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Expand your business with institutional investor support

Discovering new capital opportunities by building rapport with institutional investors.

As a business owner, you may be interested in expanding your operations with the support of additional outside investment. It’s an integral part of investor relations, and a path you may determine is worth exploring at some point in your organization’s future. Corporate access, at its core, connects corporate executives with institutional investors. A team of covered equity research analysts and sales and trading professionals bring corporate clients to the attention of qualified and interested investors. It’s important to note that corporate access is usually meant for public companies, however private companies can participate if taking part in a deal or sponsored by a bank.

Through one-on-one meetings, non-deal roadshows, investor field trips and other conferences and events hosted by covered analysts, the aim is to identify and target institutional investors for companies. This allows organizations to discover new capital opportunities and gather feedback from potential investors.

Tactical support for strategic relationships

A dedicated corporate access program not only takes care of the logistics for meetings between management teams and potential investors, but the team members also possess the in-depth knowledge of both and therefore can make strategic matches they think will be mutually beneficial.

Corporate access teams rely on events so that your management team can meet multiple investors at once. This helps make the most of your time – and potential investors’ – and ensures attendees are focused on the meetings at hand instead of being pulled in multiple directions as they would during any given week.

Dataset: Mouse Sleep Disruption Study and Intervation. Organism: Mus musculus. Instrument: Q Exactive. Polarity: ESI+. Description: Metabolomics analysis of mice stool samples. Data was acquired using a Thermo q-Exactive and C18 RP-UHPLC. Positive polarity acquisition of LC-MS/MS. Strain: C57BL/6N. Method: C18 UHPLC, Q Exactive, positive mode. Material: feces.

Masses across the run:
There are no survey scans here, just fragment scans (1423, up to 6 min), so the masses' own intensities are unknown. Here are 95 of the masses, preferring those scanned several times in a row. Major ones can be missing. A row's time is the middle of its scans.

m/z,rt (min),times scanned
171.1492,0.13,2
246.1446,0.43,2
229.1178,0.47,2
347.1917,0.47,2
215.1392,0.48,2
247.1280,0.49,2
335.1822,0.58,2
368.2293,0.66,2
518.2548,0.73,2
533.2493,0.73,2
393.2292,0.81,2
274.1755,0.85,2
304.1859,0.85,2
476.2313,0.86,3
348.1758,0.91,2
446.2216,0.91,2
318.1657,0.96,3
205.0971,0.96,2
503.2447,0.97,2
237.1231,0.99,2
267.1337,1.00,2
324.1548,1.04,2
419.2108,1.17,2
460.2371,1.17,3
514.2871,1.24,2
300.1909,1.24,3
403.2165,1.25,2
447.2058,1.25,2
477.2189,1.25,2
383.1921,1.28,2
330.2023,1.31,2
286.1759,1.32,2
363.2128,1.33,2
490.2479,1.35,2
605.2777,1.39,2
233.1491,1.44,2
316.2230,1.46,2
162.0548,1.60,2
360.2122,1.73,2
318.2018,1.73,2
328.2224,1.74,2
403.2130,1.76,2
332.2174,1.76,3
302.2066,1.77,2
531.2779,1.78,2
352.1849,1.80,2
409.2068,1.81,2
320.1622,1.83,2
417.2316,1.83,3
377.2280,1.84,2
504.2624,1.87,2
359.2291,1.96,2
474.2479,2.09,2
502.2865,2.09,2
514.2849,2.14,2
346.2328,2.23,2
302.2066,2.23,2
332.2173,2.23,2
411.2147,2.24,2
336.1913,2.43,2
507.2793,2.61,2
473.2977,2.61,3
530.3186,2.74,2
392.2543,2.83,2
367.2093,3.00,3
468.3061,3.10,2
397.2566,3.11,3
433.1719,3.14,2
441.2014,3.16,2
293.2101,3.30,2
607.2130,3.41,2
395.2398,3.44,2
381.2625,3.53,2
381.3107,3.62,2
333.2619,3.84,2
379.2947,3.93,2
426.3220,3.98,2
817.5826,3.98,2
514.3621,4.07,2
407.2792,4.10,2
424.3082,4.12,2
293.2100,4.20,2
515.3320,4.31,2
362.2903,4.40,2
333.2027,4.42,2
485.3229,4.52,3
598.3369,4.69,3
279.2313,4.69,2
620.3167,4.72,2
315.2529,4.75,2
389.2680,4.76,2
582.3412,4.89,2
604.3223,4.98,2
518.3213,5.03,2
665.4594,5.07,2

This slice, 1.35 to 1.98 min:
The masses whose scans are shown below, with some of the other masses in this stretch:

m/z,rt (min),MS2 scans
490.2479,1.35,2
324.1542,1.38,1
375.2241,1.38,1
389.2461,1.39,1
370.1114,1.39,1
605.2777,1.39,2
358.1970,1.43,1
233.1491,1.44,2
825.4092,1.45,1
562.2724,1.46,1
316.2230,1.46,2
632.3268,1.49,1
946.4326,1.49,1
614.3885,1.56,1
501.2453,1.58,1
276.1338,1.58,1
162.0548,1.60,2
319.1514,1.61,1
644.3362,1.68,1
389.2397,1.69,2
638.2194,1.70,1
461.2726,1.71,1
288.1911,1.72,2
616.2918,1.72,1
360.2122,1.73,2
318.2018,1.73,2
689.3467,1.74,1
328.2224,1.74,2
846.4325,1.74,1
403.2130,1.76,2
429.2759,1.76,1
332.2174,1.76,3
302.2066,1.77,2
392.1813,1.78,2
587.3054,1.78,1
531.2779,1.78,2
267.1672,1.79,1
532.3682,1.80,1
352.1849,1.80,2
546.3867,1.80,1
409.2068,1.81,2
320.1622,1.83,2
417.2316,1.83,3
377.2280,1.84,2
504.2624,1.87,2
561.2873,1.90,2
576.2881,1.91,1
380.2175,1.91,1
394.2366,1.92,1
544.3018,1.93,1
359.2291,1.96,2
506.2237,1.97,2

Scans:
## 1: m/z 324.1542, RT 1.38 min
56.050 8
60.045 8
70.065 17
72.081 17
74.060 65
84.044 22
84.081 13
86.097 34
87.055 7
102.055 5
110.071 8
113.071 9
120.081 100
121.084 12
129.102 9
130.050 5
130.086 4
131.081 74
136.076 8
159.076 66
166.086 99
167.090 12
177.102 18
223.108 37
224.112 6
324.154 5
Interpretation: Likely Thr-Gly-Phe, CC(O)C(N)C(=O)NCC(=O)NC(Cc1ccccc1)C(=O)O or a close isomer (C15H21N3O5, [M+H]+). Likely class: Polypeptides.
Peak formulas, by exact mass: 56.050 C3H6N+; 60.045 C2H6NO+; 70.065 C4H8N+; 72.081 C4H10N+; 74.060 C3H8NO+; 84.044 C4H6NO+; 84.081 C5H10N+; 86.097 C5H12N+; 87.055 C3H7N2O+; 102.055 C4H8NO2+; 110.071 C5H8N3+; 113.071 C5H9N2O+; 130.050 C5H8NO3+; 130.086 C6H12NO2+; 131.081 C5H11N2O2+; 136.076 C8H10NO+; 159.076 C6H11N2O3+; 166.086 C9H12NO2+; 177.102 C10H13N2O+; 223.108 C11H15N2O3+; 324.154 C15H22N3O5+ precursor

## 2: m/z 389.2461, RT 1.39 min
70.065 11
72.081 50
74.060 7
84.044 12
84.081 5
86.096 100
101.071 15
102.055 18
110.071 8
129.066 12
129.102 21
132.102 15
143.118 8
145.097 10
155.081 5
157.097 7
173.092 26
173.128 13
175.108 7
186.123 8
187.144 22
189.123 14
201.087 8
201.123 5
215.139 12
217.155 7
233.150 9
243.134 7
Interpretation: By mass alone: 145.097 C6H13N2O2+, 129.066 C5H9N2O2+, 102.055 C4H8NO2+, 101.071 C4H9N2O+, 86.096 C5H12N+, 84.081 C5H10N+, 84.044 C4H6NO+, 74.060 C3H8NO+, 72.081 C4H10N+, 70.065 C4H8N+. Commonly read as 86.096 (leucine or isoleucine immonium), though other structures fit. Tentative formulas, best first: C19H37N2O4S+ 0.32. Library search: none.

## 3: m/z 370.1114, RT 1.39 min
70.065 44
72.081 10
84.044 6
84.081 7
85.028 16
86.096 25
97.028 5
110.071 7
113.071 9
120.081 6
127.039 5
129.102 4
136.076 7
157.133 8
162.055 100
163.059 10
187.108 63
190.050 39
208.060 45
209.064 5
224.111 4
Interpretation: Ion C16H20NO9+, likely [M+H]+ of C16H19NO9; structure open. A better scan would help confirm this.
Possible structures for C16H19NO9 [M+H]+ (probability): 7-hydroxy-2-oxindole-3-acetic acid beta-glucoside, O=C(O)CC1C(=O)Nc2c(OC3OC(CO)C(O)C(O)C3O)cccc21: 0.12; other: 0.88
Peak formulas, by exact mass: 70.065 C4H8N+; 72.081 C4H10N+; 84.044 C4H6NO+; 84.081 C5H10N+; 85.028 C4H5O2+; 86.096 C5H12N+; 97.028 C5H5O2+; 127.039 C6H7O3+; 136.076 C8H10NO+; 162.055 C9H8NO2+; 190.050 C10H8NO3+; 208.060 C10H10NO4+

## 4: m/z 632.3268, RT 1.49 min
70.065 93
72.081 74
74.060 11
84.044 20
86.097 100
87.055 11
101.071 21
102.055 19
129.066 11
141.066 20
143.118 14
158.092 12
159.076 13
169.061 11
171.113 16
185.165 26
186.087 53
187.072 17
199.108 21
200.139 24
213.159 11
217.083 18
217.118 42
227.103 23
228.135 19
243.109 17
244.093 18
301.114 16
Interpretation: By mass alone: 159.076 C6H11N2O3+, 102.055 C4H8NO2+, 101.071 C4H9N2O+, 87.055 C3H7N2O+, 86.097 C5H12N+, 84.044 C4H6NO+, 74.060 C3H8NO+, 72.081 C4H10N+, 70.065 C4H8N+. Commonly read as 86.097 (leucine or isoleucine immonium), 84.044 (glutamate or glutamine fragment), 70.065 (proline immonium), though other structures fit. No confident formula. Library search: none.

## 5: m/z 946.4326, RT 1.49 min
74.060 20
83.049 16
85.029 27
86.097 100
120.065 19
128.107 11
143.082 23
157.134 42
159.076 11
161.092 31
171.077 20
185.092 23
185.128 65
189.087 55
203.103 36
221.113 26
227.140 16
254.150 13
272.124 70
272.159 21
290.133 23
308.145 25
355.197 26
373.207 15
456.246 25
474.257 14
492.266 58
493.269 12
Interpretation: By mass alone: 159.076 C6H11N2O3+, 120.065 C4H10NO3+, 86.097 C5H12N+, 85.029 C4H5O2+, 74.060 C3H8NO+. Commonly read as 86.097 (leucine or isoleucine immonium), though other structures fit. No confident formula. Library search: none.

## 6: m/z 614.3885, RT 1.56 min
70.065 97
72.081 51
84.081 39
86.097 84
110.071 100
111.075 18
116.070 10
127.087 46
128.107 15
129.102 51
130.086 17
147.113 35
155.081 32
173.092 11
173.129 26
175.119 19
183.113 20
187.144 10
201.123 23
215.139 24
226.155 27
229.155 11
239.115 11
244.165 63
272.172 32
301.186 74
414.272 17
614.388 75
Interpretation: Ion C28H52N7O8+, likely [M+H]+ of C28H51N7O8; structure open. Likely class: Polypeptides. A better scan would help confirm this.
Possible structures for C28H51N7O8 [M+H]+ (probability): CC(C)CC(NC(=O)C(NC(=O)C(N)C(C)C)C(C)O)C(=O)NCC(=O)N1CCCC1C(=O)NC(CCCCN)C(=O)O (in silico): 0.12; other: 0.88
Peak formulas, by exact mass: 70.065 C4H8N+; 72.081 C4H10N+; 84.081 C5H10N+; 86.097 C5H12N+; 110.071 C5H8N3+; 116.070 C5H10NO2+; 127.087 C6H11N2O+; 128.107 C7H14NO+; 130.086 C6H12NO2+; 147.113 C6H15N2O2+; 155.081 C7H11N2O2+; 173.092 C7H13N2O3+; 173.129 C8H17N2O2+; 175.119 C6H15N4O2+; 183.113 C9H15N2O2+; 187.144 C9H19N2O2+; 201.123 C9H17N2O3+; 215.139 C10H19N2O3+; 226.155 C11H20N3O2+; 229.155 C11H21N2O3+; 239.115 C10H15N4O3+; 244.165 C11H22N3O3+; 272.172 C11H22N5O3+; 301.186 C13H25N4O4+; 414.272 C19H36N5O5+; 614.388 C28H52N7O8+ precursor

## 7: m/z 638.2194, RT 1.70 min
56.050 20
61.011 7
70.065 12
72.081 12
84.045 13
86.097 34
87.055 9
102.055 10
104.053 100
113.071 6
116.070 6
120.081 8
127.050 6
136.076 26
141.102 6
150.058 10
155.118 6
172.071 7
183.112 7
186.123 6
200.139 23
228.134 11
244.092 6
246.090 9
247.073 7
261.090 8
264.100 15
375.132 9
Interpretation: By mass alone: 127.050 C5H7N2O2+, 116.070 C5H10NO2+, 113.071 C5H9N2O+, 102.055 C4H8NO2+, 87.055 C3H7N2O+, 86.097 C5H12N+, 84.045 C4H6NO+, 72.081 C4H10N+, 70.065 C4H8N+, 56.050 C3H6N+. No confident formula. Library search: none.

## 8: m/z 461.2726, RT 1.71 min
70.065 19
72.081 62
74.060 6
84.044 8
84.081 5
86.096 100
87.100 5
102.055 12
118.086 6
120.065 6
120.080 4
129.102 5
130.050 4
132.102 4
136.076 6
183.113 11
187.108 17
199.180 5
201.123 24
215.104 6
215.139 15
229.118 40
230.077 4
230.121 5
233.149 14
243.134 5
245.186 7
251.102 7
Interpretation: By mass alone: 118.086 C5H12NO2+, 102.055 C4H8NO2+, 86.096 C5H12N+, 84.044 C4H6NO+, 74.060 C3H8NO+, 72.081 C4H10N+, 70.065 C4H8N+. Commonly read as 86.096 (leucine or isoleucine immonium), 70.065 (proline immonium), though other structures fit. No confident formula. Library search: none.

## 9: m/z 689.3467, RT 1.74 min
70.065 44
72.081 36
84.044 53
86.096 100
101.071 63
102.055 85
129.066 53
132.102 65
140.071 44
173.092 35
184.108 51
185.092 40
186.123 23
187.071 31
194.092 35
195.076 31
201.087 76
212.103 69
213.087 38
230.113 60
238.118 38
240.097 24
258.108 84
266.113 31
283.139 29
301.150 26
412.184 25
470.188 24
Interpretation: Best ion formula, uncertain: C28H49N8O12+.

One report from Harvard Business Review showed CEOs attended an average of 37 meetings each week, equaling about 72% of their total work time.

Regardless of what next steps come from the meetings, businesses’ investor relations efforts can benefit from participation in corporate access programs in the long term. Building relationships with investors over a period will help them build trust, realize potential and witness growth in your organization. According to a study by IR Magazine, it takes an average of just under four meetings with a company before an investor takes a position in it.

Another benefit is that you can gain valuable knowledge about how your business is perceived and what improvements you may want to prioritize based on investors’ feedback. It can help you determine where your management team should focus their efforts, time and energy – to build a stronger business and attractive investment.

How connections are made

There are a variety of ways corporate access teams connect the C-suite to potential investors, and every organization is going to approach these introductions differently. There are in-person conferences, virtual meetings, site visits, one-on-one meetings, investor days, roadshows, and many other opportunities. The progression of these meetings may also differ based on the strength of interest in prior meetings.

While corporate access programs have traditionally relied on in-person conferences and meetings, the pandemic flipped that on its head and the industry had to quickly pivot to virtual events. While a hybrid approach has been in place, recent research found almost 60% of investors say they are more engaged by in-person meetings than by virtual ones. Even more telling is that investors cited needing more virtual meetings than in-person meetings before deciding to invest in an organization.

Physical events are preferred because they give investors the opportunity to see and feel what a company is doing. They allow investors to experience some of the intangibles of an organization that give it a competitive advantage.

Tips for meeting with investors

If you’re planning on meeting with institutional investors, through corporate access programs or otherwise:

  • Be mindful of time constraints and aim to keep investors engaged rather than overwhelmed by information.
  • Don’t try to sell your product or service; instead, focus on why your company is a good investment.
  • Be prepared to answer hordes of questions – from financial and operations to competition and succession.
  • Remember, an investor is looking to uncover vulnerabilities, so be confident in your business and responses.
  • Be open to feedback from investors after meetings, regarding both your business and the meetings.

Corporate access is a growing function and one that many companies realize is now necessary. There should be a more deliberate approach to giving investors access to organizations to make the process more efficient, and companies can rely on their corporate access teams to make this a reality.